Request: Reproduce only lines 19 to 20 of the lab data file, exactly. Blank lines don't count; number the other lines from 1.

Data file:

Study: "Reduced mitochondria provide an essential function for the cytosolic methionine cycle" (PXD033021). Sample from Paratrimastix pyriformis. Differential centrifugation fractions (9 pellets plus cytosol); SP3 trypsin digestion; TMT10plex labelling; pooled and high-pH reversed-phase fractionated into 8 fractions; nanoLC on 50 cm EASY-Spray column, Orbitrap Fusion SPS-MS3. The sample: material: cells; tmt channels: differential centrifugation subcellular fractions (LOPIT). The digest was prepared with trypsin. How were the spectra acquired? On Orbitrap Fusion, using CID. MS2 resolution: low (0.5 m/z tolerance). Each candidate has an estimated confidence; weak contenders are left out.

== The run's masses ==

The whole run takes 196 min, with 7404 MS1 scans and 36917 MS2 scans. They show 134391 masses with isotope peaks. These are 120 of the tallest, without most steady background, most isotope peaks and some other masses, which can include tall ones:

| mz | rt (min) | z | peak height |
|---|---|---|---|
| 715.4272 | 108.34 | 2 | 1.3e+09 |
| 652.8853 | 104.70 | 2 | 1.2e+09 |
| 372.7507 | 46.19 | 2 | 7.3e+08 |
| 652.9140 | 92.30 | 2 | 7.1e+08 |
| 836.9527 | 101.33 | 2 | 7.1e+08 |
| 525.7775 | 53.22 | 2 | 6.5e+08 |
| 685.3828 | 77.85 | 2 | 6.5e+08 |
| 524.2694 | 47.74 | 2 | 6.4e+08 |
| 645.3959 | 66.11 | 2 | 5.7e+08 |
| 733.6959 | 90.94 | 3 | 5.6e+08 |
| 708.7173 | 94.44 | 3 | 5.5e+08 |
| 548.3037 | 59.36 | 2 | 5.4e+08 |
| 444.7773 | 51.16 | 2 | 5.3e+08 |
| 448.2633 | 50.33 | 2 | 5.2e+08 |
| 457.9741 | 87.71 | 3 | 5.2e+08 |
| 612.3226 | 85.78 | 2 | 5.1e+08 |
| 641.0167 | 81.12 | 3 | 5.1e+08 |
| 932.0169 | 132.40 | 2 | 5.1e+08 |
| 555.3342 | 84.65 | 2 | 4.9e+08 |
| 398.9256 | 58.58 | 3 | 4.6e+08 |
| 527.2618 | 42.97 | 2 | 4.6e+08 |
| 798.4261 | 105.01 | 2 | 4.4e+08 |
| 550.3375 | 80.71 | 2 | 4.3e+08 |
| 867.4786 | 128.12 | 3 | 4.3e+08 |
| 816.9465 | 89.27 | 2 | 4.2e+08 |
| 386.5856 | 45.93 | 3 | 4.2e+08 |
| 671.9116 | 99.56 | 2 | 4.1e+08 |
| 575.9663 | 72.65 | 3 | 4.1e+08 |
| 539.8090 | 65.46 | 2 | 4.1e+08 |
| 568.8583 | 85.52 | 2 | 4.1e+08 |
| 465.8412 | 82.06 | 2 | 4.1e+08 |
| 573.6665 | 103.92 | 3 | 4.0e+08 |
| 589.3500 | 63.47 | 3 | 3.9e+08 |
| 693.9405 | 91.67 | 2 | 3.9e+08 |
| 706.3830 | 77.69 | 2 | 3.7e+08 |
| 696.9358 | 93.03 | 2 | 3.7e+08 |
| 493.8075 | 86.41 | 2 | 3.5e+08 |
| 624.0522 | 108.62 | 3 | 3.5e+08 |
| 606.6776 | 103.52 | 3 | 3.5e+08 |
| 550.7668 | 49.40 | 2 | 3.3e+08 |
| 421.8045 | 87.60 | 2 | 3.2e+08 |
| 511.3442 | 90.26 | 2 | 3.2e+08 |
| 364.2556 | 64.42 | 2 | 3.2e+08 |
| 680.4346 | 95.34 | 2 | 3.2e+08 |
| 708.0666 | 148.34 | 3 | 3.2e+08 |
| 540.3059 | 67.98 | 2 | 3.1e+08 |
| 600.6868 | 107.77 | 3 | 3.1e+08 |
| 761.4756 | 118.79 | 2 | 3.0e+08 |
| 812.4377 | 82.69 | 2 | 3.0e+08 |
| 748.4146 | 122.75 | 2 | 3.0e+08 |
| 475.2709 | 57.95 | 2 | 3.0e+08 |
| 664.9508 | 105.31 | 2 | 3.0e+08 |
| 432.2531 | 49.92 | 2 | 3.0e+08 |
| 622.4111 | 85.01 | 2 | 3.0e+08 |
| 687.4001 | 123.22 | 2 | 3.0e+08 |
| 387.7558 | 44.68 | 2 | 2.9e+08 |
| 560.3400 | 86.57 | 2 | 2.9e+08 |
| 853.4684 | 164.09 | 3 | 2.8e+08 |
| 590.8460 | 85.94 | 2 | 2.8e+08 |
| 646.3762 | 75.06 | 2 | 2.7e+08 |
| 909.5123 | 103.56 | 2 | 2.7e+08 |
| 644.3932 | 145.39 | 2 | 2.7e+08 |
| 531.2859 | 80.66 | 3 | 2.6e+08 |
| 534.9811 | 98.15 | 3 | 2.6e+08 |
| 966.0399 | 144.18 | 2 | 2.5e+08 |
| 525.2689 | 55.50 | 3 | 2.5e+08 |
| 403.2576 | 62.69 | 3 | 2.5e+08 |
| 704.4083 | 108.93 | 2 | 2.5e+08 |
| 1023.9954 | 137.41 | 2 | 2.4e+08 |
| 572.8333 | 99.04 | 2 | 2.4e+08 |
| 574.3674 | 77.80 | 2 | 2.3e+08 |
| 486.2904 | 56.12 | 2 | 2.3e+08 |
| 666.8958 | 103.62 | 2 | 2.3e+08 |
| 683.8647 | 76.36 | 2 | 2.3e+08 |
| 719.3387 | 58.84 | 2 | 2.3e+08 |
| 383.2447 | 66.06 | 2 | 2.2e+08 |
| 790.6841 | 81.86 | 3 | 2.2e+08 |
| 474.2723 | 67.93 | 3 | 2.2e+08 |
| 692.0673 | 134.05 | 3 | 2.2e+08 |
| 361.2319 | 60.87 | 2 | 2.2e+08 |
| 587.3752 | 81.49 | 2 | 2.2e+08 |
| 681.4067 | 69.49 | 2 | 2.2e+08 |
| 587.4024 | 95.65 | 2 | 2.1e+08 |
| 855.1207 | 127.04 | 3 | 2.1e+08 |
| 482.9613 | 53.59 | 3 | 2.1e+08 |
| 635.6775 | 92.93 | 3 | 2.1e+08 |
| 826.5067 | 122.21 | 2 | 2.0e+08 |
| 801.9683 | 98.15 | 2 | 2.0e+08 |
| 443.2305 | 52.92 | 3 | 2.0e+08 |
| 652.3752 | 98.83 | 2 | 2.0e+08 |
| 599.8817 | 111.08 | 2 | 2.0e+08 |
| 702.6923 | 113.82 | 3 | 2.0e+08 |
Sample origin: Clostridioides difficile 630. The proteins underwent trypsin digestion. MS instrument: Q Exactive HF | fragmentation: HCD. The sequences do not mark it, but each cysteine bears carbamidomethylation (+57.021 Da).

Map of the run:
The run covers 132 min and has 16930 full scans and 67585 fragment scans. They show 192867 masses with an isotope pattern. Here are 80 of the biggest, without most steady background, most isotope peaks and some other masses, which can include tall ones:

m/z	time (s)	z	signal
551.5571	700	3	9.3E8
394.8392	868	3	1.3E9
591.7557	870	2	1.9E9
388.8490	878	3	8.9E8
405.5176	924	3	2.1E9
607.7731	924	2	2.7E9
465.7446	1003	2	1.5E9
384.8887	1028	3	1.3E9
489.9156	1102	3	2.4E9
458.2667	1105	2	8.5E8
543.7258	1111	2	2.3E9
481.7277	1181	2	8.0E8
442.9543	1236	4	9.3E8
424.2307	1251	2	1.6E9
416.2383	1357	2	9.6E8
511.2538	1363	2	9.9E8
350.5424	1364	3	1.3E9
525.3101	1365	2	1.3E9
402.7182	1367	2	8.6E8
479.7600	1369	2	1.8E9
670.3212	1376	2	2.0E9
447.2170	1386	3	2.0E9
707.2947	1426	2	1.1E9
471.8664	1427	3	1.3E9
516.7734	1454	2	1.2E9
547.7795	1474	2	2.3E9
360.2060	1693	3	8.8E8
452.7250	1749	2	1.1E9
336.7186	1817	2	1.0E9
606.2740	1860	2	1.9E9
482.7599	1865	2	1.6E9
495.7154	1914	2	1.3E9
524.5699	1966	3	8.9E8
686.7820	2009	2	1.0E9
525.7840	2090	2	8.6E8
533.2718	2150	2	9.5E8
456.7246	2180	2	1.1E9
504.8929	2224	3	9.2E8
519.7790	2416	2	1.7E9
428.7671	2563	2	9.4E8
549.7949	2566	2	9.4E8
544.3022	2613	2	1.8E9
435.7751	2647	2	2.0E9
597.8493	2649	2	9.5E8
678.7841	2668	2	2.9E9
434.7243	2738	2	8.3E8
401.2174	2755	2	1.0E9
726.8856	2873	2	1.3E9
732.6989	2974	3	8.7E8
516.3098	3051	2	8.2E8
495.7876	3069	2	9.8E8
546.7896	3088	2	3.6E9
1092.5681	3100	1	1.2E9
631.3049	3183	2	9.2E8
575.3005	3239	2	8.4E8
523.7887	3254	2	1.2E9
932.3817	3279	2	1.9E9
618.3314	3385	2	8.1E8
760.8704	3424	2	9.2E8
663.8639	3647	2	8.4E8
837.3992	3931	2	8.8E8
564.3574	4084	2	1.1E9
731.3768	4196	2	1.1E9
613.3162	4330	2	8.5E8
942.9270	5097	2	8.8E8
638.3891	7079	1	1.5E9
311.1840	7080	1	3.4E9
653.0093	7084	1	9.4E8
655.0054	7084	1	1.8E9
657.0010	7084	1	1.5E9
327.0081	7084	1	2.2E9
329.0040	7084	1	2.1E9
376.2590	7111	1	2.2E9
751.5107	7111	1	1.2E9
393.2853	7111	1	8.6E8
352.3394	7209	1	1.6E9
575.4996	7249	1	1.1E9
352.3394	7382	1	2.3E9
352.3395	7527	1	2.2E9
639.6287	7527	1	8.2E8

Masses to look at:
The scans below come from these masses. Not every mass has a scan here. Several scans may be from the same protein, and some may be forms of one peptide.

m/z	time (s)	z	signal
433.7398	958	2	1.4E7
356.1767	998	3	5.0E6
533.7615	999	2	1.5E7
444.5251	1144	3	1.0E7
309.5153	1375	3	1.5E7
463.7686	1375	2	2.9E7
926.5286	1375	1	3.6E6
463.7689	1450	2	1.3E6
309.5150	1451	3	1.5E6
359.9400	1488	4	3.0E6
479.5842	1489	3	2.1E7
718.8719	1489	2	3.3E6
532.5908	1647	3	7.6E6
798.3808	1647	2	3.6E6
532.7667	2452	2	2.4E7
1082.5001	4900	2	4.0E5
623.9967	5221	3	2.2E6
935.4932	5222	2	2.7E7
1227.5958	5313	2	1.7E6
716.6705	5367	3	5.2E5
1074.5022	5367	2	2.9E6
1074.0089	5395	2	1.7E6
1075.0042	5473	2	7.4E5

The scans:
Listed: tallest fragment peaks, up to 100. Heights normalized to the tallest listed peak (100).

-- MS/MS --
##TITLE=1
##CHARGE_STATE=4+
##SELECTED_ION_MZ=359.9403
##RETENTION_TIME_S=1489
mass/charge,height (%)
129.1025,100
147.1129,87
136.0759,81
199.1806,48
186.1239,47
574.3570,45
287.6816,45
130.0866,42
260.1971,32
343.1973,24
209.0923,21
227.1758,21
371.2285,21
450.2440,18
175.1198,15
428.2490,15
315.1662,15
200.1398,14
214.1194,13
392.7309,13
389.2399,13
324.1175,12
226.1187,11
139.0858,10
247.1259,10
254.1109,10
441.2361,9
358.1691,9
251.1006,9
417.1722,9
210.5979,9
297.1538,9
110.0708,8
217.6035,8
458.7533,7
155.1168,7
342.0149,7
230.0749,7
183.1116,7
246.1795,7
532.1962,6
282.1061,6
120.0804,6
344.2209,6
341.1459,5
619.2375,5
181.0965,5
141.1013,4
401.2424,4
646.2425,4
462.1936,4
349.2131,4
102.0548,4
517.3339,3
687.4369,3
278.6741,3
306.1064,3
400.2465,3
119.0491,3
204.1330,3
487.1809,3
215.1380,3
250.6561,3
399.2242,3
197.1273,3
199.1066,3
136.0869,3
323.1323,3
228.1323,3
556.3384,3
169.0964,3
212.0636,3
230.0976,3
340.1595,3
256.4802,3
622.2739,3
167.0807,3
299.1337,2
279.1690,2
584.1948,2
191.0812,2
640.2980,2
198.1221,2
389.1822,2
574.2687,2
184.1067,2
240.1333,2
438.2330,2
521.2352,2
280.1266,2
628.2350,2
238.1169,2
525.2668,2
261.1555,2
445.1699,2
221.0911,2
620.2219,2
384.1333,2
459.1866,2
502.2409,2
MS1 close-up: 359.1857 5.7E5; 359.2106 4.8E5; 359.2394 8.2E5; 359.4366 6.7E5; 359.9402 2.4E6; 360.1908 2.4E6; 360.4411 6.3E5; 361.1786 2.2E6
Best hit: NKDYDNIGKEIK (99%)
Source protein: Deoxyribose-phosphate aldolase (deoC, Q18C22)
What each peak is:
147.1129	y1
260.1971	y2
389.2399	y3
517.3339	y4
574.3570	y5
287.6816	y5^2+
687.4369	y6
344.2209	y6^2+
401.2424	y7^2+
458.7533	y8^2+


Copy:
| 448.2633 | 50.33 | 2 | 5.2e+08 |
| 457.9741 | 87.71 | 3 | 5.2e+08 |